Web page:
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Norfolk Hunt Club Norfolk Hunt Horse Show Receives Distinguished USEF Heritage Designation

The inside riding field at the show in 1962.

SUBMITTED BY GIL RODGERS, WITH D.A. HAYDEN; PHOTO BY PERMISSION OF RENNIE ROBERTS

THE NORFOLK HUNT HORSE SHOW (NHHS), now entering its 103rd year, has been selected by the United States Equestrian Federation (USEF) to receive the prestigious “Heritage Competition” designation. In doing so, the NHHS becomes one of 15 shows— out of 2,600 USEF competitions—to hold the coveted honor given to a Federation show. The designation of a USEF Heritage Competition is reserved for those that have been in existence for a quarter century or more, have promoted and grown equestrian sport, and have made a contribution to the community outside the gates of the horse show by achieving, maintaining, and promoting the equestrian ideals of sportsmanship and competition. The effort to obtain the “Heritage Competition” designation was spearheaded by Norfolk member Gil Rodgers. Norfolk members and supporters who provided rich historical information and contributed to crafting the submission to the USEF include: Lil Cabot Minot; Rennie Clark Roberts, Ex-Master of Foxhounds (MFH); Mary Crane, Ex-MFH; George Fiske; Wendy CollinsGutfarb, Ex-Associate MFH; David Lewis, Ex-MFH; George Lewis; Bob Macleod; Jay Mullen; Jim Powers; Sally Saltonstall Willis; James Gornall; Karen E. Stives; James Powers; Peter I. Wylde; Commissioner Mary B. Griffen; James Loer; Catherine Kennedy; Lisa Lewis; Diana McNamara; and D.A. Hayden, among others. Following are some excerpts from the submission.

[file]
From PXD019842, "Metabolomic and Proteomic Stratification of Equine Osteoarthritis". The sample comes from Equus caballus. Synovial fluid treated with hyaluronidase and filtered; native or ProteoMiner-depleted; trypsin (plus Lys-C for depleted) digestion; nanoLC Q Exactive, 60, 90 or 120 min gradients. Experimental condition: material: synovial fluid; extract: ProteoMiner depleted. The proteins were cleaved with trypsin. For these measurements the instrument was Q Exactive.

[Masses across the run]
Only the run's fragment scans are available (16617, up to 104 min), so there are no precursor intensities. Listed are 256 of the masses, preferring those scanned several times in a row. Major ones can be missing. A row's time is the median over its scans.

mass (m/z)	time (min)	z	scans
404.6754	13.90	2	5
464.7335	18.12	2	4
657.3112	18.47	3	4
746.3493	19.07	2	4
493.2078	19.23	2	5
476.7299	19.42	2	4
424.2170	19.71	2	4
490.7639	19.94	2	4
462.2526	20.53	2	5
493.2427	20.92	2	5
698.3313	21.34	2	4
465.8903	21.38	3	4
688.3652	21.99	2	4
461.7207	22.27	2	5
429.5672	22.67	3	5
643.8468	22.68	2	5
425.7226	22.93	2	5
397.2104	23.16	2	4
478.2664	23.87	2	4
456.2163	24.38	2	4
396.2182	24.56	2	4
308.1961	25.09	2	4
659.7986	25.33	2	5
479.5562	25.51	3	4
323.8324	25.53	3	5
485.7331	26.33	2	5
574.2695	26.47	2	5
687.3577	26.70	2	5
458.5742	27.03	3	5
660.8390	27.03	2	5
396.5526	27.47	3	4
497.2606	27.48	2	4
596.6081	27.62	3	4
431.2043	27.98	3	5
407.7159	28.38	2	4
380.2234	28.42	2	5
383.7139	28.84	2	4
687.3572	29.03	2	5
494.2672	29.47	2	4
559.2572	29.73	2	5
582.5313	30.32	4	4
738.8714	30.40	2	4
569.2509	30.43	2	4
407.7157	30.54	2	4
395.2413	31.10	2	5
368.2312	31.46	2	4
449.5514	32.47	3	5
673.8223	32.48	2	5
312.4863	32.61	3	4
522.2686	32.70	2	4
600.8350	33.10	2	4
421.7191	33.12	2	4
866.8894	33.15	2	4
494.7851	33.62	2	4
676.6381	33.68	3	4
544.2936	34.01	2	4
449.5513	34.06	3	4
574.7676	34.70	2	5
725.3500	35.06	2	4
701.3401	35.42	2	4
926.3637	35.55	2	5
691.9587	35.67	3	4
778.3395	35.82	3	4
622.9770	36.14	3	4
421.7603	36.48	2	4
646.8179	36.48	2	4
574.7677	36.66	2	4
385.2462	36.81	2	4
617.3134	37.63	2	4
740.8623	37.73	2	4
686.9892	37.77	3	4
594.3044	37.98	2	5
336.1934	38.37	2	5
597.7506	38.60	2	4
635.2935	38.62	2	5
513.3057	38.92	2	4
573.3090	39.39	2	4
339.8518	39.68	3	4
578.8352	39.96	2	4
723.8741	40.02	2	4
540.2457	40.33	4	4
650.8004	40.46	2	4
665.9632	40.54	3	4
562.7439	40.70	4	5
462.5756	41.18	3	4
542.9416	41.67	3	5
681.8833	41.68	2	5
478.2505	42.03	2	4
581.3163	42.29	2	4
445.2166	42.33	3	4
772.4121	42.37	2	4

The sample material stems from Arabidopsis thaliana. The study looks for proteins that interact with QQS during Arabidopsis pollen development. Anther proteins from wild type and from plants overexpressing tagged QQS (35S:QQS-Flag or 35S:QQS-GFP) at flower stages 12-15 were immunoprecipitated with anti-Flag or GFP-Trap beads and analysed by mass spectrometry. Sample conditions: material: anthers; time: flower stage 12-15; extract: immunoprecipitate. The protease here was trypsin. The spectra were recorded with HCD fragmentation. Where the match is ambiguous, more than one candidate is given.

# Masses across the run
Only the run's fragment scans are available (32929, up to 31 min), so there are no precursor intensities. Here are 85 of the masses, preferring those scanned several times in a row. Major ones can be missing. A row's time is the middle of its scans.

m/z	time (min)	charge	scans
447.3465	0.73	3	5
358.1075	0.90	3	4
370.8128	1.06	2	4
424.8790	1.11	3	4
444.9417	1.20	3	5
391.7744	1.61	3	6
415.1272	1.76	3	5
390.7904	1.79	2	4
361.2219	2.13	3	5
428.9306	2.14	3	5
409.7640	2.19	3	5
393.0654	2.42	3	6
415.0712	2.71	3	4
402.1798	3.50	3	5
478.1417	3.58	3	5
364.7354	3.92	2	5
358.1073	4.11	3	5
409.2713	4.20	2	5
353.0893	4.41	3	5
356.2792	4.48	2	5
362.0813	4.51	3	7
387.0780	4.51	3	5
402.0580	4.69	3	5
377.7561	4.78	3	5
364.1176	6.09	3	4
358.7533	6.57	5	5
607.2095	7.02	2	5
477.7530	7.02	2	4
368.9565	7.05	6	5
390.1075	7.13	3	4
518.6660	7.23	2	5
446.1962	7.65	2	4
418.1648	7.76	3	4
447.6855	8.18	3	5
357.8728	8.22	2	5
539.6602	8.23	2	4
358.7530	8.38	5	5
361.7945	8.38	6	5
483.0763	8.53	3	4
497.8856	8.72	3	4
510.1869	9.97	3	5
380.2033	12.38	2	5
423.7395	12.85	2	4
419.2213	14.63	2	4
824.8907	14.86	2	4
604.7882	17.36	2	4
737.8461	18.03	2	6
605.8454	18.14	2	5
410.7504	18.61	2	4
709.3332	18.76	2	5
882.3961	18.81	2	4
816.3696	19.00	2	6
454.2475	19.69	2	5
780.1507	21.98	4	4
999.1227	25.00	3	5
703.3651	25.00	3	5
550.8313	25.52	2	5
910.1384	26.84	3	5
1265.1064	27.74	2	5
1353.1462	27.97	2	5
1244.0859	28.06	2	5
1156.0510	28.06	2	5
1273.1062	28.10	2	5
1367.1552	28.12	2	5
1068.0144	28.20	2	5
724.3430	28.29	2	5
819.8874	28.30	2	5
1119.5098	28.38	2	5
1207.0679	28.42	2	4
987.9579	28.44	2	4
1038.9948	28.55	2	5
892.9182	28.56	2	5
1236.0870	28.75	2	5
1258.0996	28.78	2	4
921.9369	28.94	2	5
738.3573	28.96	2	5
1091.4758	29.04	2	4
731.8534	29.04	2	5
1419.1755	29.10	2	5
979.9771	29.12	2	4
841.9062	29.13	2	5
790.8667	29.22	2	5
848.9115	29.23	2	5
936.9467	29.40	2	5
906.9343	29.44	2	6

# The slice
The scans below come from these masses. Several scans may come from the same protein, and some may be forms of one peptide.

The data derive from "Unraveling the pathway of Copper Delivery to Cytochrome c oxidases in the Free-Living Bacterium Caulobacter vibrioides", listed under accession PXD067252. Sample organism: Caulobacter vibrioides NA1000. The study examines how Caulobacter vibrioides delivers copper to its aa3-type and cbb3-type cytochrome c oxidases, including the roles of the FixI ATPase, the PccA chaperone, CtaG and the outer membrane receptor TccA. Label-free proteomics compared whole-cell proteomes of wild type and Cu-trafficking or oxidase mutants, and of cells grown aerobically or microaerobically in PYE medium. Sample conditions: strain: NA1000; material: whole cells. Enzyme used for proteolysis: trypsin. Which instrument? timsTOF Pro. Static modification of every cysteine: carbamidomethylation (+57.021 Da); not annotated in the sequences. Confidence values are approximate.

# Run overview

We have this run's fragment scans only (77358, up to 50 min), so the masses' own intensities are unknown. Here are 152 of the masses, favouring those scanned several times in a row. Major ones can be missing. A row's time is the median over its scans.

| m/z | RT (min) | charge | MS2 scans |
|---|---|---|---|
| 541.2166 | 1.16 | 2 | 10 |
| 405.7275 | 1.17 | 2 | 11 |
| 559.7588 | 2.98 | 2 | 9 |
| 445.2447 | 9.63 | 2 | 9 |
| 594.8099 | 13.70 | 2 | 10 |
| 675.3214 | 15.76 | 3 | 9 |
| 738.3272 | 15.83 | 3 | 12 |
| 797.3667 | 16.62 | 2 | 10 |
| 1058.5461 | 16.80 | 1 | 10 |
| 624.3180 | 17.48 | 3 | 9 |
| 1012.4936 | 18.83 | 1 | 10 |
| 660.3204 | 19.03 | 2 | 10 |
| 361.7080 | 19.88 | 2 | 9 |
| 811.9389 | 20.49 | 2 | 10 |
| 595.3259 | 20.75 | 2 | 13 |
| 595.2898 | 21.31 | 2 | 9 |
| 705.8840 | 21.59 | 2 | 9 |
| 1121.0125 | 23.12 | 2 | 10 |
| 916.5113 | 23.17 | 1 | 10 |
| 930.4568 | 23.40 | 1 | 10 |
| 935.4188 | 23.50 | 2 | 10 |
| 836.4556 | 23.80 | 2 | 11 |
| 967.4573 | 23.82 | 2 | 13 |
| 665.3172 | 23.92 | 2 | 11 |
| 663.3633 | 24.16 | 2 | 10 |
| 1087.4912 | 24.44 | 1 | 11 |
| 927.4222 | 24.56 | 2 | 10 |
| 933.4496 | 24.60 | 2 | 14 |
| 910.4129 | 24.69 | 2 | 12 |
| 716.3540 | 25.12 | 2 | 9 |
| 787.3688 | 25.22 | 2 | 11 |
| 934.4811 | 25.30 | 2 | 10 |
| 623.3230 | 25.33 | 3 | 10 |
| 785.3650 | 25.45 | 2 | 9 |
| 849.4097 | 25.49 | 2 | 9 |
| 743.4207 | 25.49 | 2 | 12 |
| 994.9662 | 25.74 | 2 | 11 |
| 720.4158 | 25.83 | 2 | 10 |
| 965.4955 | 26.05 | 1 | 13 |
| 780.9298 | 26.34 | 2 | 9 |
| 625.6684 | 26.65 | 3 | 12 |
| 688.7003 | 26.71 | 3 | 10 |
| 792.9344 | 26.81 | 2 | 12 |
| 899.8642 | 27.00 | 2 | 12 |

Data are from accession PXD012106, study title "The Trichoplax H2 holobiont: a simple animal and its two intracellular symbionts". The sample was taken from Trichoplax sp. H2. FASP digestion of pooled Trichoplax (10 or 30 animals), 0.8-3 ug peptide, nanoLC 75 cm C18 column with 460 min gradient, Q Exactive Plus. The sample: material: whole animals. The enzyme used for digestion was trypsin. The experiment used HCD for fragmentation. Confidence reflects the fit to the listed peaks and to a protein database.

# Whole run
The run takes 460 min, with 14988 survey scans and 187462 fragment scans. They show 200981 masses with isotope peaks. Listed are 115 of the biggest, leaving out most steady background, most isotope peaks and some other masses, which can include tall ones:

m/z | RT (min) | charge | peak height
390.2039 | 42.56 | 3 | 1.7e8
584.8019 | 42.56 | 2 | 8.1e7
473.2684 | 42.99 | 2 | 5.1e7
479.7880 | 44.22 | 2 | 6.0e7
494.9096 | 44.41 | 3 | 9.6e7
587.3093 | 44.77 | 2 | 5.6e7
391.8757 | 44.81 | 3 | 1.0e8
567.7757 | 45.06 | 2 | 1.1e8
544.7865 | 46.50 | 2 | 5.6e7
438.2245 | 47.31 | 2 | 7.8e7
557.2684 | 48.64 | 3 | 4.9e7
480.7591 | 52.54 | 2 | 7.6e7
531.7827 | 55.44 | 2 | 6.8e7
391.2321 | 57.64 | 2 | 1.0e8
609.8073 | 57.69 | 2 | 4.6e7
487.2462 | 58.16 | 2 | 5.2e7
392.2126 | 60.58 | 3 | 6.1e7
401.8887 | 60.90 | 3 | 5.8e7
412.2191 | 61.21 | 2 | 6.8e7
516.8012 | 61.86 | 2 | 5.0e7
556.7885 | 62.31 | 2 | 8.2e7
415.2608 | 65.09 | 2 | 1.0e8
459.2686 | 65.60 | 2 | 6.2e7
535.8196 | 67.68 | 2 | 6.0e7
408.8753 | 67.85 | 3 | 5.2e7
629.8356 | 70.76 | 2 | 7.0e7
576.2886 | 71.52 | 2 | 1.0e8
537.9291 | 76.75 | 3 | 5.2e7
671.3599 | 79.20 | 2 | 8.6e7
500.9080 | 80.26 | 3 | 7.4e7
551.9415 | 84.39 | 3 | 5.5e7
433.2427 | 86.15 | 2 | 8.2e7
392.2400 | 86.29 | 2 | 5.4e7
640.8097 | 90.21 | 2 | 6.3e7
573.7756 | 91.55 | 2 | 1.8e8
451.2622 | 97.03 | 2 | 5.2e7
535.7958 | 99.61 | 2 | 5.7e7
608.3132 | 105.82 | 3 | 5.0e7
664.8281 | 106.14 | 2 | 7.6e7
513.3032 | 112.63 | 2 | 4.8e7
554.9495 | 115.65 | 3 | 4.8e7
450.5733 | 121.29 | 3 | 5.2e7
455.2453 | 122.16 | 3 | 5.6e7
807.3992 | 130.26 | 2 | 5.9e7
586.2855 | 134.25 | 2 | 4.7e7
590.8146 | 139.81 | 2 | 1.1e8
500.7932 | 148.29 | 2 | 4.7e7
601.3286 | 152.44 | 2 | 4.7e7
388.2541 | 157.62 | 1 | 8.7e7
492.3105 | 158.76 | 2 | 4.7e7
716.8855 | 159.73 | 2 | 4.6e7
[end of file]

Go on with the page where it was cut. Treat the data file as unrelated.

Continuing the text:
What Does Heritage Mean? Heritage is the legacy handed down over generations; it resides all around us but is often invisible to the casual passerby. It is the embodiment of the generosity of our predecessors such as Miss Amelia Peabody acquiring and gifting large parcels of land, and the training and veterinarian skills of the dedicated doctors, Frank and Cecila Powers. It is the immeasurable number of hours— donated by visionary volunteers—spent

over the last 100 years to build a living and sustainable tribute to the sport. It is the thousands of children who were introduced to the thrills of equestrian competition—some of whom became world-recognized riders, trainers, and Olympic champions.

It Began in Saltonstall’s Paddocks The NHHS can be traced back to 1910, when the show was first held at the Richard M. Saltonstall farm estate in Chestnut Hill, MA, in backyard paddocks with a small number of entries including the Saltonstall sisters and neighboring families. The show therefore dates back 103 years and is the second oldest continuously running horse show in the United States after Devon, which began in 1896. Outgrowing the farm estate, the show moved to the more spacious Brookline Country Club, and then, in 1934, to the Dedham Country and Polo Club, where it was named the “Dedham Horse Show.” It became a prominent show, attracting leading riders and horses from all of New England, competing over the traditional Memorial Day weekend. Thanks to very hard work and dedication by the surrounding communities, the show survived the Great War, continued through the Great Depression, and persisted during World War II. After World

War II, the show grew considerably: in a single day, as many as 375 entries competed and almost 4,000 spectators watched the colorful event with 34 separate riding classes for children, amateurs, professionals, and experienced hunt club members. Almost half of the classes were devoted to children and junior riders, down to beginners under eight. The show had two main jumping arenas: an outside course readily visible from the stands that meandered around the countryside and featured fixed hurdles such as coops, log fences, brush fences, ditches, stone walls, and a gravel pit; and an inside field with two rings where hunter and jumper classes, equitation, and other events took place. The popular show remained in Dedham for the next 36 years, until it outgrew the available space. An icon for the show was the charismatic ringmaster, Clarence “Honey” Craven, from Brookline, MA. “Honey” instituted a high level of professionalism to the show and was respected by all for his knowledge and fair decisions. He was a handsome sight in coaching livery, top hat, and coaching horn, known for offering reassuring words to nervous competitors—“you look good” or “take a deep breath!” In addition to his role at Dedham, “Honey” was a professional ringmaster and manager

continued on page 88 March 2013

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